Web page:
Citizens in Ontario, Oregon, are collecting signatures for an initiative aimed at allowing the sale and use of recreational marijuana and licensed dispensaries.
The group pushing the initiative, MalheurCAN, thinks that recreational pot could ease some of Ontario’s financial woes. The initiative proposes a 3 percent sales tax on marijuana that would go the city. Money raised could help reverse layoffs in city staff.
“The marijuana is estimated to bring in between $450,000 and $750,000,” Ron Verini, mayor of Ontario, told Boise State Public Radio’s Matt Guilhem.
According to the ArgusObserver, MalheurCAN will need to collect 825 signatures by Aug. 7 to put the initiative on the ballot in November.
This influx of revenue for the city wouldn’t come without issues, says Verini. “Anything new for a community, there’s going to be changes, there’s going to be unintended consequences,” he said.
Oregon voters approved the sale of recreational marijuana in 2014, but like many other communities in eastern Oregon, the city of Ontario refused to allow it in town. That resistance is slowly easing, Verini said.
Thirty miles to the northeast, Huntington, Oregon, decided in late 2015 to authorize marijuana sales in town. That gave the sleepy town bypassed by Interstate 84 near the Snake River a nearly immediate boost. “Green gold” brought new stores and other businesses and new customers — including people from Idaho — to town.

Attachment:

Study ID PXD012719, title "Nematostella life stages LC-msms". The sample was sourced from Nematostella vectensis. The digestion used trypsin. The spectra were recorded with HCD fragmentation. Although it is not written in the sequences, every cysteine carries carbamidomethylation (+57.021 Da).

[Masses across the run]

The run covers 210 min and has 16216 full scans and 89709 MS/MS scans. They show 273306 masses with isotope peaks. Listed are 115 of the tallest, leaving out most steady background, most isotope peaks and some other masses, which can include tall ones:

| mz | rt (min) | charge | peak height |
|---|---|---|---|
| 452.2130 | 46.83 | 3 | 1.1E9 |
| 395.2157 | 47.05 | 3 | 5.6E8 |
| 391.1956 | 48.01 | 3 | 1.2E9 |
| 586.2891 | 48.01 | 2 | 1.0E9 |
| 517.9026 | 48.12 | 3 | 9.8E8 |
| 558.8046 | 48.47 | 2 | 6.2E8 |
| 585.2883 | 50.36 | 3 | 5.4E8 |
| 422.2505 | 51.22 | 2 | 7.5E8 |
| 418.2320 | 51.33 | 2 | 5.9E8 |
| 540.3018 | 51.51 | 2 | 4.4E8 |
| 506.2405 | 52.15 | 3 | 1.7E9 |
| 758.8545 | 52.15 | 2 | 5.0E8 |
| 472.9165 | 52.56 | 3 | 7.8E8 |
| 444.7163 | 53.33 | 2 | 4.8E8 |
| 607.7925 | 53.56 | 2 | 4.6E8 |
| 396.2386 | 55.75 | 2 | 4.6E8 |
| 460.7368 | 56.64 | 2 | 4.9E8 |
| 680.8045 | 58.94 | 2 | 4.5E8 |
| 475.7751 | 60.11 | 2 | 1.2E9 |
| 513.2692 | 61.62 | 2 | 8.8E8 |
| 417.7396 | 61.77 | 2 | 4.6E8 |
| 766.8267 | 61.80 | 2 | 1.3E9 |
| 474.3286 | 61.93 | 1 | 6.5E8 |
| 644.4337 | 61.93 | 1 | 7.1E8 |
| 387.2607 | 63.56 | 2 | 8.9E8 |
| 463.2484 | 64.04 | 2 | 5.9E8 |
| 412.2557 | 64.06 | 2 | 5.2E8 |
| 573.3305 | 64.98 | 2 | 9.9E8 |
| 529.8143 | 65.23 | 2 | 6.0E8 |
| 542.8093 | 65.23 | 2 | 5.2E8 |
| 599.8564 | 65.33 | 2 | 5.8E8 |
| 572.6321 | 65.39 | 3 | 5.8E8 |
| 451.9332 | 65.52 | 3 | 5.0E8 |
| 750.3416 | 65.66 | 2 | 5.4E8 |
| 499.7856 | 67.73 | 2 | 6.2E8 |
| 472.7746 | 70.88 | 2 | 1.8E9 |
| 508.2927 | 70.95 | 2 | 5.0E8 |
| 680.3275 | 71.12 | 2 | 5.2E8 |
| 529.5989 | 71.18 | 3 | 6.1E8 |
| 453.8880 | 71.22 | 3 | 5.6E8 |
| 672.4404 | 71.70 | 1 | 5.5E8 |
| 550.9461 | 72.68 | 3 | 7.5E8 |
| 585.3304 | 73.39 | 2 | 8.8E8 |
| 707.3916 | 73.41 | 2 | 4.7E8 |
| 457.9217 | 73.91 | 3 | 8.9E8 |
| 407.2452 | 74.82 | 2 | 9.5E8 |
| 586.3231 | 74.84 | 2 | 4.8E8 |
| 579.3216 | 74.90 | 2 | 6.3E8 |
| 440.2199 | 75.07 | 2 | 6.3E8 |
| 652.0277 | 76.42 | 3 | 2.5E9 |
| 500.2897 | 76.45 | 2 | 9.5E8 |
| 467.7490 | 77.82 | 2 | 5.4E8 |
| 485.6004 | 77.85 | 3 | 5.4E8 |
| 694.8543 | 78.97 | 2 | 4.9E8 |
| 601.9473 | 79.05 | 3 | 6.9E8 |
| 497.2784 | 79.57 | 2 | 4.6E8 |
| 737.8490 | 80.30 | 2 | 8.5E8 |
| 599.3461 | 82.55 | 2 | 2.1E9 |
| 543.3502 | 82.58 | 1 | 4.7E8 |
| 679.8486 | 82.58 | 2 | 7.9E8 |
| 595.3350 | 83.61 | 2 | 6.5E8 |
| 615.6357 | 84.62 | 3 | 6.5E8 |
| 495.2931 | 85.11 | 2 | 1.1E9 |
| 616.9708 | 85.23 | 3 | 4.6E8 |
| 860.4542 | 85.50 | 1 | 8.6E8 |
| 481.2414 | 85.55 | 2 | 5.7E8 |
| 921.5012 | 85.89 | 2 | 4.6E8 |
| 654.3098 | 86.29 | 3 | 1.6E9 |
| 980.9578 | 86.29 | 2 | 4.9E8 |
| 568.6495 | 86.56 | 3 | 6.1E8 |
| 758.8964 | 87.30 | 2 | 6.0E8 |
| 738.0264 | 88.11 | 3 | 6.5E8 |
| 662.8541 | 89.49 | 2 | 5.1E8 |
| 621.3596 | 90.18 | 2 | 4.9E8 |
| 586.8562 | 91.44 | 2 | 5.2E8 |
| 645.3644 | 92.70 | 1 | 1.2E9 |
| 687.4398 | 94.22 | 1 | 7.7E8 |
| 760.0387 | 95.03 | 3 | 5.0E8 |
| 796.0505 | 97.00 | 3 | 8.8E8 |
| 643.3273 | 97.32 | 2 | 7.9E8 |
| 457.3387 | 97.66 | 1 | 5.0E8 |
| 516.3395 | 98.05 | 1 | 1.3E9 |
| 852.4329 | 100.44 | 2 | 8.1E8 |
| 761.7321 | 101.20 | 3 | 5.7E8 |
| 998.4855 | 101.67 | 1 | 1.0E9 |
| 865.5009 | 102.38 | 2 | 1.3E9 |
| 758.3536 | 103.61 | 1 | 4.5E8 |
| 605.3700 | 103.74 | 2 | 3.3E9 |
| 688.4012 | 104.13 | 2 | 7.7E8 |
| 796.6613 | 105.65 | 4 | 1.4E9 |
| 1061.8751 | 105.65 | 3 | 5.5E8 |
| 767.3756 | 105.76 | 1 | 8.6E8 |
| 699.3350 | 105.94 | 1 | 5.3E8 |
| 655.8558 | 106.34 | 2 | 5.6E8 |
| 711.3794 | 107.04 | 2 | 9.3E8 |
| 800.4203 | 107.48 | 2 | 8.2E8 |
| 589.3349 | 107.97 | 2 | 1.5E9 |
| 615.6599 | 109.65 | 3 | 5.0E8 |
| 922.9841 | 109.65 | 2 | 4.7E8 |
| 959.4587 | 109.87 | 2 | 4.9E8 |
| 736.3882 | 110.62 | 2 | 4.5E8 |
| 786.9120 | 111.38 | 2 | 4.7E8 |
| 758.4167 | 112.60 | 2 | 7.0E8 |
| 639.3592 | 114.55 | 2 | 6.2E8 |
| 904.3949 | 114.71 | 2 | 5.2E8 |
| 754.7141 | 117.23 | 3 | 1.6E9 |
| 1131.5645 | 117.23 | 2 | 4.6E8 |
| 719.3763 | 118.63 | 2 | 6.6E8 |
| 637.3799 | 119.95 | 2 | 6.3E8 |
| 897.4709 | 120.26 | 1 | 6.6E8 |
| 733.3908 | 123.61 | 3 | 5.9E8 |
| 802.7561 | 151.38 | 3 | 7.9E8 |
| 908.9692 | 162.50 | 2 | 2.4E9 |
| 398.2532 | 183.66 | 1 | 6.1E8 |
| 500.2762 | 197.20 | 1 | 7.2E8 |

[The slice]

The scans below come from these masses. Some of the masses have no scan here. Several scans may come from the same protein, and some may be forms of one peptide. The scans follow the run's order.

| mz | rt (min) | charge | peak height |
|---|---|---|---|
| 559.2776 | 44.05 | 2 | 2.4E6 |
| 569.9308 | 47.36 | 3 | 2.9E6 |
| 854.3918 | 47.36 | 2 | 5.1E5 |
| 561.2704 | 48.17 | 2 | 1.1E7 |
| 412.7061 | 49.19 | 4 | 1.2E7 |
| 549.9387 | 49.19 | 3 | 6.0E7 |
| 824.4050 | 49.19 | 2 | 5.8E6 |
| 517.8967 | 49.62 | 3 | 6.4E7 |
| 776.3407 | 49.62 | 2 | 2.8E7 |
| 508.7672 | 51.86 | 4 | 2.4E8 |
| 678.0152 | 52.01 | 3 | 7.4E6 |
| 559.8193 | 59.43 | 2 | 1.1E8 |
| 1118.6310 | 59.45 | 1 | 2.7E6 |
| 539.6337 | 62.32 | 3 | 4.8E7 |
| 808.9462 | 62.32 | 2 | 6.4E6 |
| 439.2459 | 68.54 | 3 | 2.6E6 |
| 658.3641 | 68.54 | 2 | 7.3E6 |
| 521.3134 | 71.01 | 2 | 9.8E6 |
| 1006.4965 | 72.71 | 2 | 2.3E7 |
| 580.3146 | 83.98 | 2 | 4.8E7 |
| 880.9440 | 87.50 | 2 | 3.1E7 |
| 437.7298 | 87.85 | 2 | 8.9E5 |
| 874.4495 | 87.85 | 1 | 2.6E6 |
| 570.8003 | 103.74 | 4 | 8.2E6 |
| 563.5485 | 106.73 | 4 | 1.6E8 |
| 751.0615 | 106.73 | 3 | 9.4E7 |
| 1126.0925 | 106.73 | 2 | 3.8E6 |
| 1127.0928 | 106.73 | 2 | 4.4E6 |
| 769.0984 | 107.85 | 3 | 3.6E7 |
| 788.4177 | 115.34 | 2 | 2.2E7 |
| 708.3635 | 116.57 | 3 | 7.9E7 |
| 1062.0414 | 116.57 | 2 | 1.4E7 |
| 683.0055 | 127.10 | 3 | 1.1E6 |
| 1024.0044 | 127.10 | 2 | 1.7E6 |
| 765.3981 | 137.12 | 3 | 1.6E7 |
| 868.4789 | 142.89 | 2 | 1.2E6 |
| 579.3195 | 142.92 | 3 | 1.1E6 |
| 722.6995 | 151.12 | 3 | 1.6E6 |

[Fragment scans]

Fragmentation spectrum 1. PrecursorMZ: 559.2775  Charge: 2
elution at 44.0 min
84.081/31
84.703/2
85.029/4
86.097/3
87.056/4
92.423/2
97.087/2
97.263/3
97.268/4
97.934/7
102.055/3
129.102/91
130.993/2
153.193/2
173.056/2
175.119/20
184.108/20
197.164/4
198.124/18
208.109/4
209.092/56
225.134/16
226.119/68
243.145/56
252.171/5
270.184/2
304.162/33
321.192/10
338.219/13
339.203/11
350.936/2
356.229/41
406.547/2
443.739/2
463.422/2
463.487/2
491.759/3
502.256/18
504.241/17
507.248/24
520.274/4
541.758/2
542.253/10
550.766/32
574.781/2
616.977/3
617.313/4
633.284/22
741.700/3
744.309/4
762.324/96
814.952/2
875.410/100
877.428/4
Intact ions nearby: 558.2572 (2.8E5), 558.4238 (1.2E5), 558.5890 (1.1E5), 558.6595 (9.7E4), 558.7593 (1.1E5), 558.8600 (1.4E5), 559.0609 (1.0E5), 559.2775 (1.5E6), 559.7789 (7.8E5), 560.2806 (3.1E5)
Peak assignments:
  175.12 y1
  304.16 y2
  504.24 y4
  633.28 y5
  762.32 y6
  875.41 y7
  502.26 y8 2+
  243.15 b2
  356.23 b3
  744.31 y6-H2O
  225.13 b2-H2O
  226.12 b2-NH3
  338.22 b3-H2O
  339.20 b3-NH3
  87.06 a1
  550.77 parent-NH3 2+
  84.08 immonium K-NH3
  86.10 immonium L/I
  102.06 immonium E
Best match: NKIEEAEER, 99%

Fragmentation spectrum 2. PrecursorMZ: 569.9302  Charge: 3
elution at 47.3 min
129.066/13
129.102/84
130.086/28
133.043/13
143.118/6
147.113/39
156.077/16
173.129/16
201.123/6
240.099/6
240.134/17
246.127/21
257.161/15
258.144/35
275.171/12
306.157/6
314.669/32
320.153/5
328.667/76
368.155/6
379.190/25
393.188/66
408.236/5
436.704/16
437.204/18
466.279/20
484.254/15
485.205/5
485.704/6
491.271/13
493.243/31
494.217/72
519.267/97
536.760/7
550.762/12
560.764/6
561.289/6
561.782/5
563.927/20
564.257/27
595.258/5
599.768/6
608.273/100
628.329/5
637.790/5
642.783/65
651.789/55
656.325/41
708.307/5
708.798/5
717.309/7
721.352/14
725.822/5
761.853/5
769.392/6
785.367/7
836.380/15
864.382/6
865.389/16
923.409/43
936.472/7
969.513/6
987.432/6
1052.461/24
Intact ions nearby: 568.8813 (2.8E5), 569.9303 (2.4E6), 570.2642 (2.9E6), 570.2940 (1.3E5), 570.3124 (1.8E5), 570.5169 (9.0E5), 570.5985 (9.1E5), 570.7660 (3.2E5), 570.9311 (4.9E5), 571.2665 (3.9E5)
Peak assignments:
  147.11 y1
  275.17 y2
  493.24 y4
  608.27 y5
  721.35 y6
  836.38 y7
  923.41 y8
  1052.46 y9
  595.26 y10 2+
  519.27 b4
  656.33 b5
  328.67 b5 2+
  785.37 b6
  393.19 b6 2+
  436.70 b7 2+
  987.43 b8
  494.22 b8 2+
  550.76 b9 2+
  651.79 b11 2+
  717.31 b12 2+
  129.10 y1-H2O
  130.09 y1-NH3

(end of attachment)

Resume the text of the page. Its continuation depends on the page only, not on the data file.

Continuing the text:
But Ontario, right on the border, is a lot closer to Idaho’s population center in the Treasure Valley than is Huntington. Ontario is 30 miles from Caldwell and about an hour from Boise.
If advocates are successful in getting recreational marijuana sales allowed in Ontario, Verini expects that it will create an inflow of people from Idaho looking to partake in this new recreational activity, increasing traffic and possibly crime.
“But all in all,” he said, “if the citizens actually vote on it and approve it, it’s something that we will adjust to over time.”
One major question is how this could affect Ontario’s neighbors in Idaho, where marijuana is illegal. Verini said he is concerned about the challenges associated with people coming into his community, purchasing marijuana, and taking it back into Idaho.
There are no definitive plans on how exactly to address the Idaho issue, Verini said, and city officials will cross those bridges if and when the people vote for legalization.
He is, however, clearly thinking about being respectful to those just across the border.
“They’re our neighbors. Wouldn’t you be concerned about your neighbors?”